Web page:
Earl Hindman net value: Earl Hindman was an American acting professional who had a net worthy of of $8 million. Earl Hindman was created in Bisbee, Az in Oct 1942 and passed on in Dec 2003. He was most widely known for starring as Wilson W. Wilson, Jr. on the tv screen series DO-IT-YOURSELF from 1991 to 1999. Hindman was also known for starring as Bob Reid on it series Ryan’s Wish from 1975 to 1989. He starred in the movies Teenage Mom, The Kiss of Her Flesh, THE BEST Degenerate, Who Killed Mary Whats’ername?, The Parralax Look at, Shoot It Dark, Take It Blue, The Acquiring of Pelham One Two Three, Greased Lightning, The Brink’s Work, Taps, Silverado, 3 Males and an infant, The Ballad from the Sad Café, and Last. Hindman earned a TV Property Award for Favourite “Heard however, not Seen” Personality for DO-IT-YOURSELF. Since 2002 his tone of voice has been noticed within the Disneyland Radio. Earl Hindman passed on on Dec 29, 2003 at age 61 type lung tumor. He was wedded to celebrity Molly McGreevey who also starred in Ryan’s Wish.
His face was finally shown at end of the final episode of Home Improvement (1991) as he and the rest of the cast took a bow for the cheering audience.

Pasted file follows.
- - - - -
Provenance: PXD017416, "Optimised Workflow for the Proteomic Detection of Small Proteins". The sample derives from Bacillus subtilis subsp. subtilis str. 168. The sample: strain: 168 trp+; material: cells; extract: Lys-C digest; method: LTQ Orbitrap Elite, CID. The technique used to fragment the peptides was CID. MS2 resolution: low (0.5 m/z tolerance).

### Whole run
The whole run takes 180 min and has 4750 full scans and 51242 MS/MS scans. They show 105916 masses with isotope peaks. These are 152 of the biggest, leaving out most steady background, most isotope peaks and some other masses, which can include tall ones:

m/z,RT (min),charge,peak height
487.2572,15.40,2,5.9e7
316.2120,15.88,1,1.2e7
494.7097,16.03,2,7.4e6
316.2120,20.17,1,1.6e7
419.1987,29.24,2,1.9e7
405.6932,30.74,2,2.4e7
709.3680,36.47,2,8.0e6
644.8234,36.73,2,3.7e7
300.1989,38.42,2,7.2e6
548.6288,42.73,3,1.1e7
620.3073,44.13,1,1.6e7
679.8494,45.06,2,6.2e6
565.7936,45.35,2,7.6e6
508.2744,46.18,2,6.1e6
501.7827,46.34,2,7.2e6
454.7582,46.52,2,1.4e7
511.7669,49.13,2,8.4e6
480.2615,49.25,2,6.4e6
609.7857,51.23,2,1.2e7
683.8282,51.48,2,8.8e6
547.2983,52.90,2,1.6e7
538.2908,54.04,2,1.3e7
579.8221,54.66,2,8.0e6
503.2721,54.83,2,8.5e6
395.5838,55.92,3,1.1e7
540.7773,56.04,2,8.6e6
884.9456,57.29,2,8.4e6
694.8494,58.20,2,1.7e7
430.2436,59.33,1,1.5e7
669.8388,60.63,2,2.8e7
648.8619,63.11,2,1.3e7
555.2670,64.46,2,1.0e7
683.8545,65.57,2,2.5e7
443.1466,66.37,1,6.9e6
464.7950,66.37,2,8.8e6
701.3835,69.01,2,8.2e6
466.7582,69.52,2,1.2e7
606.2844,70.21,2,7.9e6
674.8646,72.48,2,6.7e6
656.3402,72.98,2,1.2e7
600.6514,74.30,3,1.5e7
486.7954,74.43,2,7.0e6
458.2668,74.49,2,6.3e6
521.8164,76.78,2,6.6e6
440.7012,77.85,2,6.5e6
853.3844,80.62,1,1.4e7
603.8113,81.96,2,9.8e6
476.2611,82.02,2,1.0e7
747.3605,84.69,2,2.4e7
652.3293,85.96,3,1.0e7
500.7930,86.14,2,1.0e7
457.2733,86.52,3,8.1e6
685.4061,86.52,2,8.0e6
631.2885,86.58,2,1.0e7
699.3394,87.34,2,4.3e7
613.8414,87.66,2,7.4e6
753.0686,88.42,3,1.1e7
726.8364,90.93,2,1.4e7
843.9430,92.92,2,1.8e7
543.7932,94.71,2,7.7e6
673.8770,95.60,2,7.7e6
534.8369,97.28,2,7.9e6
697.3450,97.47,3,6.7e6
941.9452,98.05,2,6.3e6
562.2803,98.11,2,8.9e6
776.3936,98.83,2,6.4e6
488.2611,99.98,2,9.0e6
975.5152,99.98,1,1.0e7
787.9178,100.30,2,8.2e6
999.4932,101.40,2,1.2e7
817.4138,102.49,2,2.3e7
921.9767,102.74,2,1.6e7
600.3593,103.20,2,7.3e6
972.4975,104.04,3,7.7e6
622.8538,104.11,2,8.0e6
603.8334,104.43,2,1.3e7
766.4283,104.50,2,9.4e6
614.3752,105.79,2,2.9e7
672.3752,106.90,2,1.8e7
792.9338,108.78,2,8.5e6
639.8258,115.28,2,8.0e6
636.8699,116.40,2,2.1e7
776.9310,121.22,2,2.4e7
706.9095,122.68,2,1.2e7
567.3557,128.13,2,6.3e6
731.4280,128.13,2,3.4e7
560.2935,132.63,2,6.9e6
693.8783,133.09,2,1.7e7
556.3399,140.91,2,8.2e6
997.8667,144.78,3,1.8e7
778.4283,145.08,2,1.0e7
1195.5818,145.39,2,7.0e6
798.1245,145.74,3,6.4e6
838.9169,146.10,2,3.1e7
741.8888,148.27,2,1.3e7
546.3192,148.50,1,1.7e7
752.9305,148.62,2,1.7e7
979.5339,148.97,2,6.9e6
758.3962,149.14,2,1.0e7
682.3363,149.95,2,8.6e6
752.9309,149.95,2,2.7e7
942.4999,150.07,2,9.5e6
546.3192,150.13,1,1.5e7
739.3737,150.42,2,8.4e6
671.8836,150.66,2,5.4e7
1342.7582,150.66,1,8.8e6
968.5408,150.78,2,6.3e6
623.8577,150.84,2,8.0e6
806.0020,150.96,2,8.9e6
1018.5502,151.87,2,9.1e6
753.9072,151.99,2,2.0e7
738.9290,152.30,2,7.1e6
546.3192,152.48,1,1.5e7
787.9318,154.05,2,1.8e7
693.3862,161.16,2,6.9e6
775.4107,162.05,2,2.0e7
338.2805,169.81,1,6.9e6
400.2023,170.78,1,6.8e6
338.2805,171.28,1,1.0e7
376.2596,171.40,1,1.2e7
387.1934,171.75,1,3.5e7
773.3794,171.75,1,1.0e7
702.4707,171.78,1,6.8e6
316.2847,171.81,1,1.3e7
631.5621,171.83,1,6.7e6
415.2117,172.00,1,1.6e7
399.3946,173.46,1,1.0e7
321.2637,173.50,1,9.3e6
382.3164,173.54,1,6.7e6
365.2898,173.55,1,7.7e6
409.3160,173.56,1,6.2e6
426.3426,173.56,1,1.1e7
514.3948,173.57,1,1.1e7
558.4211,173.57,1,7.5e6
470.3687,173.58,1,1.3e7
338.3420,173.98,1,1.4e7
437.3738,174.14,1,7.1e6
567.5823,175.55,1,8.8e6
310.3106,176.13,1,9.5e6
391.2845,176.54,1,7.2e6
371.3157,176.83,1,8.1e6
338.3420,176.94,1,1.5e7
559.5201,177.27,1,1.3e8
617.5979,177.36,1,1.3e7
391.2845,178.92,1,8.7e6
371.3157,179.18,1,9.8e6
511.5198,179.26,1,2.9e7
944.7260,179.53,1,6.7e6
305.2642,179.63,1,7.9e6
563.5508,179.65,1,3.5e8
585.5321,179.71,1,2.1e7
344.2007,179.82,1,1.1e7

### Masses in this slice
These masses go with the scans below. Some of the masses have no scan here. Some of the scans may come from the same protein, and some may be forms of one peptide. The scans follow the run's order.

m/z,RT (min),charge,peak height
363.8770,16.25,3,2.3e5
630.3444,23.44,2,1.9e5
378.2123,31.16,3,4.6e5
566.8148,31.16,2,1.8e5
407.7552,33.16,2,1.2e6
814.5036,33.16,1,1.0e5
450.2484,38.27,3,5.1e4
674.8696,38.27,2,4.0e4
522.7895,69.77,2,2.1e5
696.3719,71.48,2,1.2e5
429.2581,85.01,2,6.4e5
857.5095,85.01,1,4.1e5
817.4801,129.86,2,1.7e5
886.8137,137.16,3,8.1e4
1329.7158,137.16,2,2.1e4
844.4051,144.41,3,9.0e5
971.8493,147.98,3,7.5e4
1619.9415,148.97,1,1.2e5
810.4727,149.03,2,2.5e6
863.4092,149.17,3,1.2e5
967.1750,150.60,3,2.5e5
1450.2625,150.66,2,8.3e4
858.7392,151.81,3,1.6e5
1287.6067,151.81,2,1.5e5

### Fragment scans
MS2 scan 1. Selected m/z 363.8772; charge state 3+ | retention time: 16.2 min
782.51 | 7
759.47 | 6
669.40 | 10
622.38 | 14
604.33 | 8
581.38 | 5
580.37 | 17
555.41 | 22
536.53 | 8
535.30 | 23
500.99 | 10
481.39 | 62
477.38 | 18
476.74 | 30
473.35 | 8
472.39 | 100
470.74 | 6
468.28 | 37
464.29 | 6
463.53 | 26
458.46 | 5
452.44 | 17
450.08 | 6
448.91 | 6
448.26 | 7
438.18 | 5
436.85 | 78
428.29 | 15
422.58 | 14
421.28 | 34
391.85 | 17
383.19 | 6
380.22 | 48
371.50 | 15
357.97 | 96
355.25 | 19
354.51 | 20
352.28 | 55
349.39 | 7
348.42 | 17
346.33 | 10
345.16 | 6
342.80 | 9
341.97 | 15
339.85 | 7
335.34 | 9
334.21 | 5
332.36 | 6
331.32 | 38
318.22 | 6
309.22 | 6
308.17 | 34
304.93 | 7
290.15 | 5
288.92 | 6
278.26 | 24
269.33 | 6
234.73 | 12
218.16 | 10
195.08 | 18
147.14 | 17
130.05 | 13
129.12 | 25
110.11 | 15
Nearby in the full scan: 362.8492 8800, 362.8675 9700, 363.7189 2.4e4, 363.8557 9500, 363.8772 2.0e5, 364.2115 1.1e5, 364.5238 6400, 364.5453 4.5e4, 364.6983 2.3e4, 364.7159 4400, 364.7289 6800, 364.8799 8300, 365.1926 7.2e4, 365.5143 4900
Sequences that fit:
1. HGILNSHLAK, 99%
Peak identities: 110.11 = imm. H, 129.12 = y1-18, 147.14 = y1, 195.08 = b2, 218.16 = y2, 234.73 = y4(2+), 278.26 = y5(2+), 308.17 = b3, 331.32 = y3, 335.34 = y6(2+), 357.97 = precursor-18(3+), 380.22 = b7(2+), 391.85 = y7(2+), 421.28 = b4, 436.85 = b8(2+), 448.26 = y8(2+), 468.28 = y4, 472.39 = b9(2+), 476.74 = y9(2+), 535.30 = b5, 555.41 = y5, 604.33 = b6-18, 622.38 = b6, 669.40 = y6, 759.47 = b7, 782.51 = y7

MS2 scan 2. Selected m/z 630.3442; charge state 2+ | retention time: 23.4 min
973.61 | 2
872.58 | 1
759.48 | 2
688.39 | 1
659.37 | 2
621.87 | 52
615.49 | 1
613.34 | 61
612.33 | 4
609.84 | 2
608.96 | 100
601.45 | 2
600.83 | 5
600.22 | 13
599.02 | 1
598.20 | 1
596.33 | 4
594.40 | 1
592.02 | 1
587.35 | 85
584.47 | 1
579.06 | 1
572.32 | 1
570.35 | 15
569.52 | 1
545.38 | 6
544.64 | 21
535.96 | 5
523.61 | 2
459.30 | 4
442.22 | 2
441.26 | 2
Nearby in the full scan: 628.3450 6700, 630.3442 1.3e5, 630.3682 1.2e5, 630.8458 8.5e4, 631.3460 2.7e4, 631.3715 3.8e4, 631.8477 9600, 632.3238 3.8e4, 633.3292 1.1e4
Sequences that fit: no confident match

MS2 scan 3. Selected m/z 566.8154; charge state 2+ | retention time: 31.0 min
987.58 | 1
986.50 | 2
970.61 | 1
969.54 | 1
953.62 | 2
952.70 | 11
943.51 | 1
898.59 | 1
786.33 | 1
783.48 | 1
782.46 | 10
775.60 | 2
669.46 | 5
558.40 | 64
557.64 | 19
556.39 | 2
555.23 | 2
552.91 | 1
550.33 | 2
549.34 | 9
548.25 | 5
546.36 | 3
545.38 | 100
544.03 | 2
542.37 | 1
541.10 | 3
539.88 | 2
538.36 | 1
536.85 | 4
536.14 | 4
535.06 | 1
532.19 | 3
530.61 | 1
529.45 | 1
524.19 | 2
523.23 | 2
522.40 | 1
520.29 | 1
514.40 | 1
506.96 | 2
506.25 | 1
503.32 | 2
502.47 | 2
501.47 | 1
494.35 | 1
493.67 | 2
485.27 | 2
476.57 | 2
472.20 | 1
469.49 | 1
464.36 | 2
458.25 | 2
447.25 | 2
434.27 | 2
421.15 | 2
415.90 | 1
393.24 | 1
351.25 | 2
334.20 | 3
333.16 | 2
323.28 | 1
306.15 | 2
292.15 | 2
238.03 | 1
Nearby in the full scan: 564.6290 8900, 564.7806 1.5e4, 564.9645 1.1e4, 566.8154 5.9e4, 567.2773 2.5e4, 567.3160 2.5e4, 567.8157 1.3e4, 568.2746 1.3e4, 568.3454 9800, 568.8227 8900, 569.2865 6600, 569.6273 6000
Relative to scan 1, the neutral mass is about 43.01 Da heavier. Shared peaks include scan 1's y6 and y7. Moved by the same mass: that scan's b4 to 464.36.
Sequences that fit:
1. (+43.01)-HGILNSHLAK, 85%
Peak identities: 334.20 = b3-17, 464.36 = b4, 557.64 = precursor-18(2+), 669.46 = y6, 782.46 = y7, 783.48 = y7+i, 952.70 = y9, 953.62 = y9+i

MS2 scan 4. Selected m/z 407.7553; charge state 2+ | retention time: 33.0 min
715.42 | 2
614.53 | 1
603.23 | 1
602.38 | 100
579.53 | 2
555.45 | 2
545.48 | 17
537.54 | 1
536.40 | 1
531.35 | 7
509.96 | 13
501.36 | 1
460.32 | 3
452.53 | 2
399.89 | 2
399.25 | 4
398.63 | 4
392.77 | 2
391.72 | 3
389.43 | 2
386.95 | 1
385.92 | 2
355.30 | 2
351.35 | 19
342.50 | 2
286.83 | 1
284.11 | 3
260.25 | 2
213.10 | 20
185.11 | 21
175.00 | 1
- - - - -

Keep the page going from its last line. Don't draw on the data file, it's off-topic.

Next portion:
In an episode of Home Improvement (1991), his character, Wilson, comments on Tim's beard, "I can't understand why a man would want to hide his face," an in-joke to himself, whose face is never seen by the audience.
Before moving to Stamford, he lived in New York City and Tucson.
Brother's name is Ray, who lives in Tucson, Arizona.
Loved Country music, playing poker, and collecting stamps and coins.
Died Monday, December 29, 2003, in Stamford, Conn., from lung cancer.
Sister's name is Anna Dean Shields, who lives in Payson, Arizona.
He was the son of Eula and Burl Chester Hindman.
Studied acting at the University of Arizona in Tucson.
His wife is an ordained Episcopalian priest.
On the series _"Home Improvement" (1991) _ he never allowed his face to be seen. He would usually be filmed behind a fence. When that was not possible, he'd either keep his face turned from the camera, or appear behind a conveniently placed object.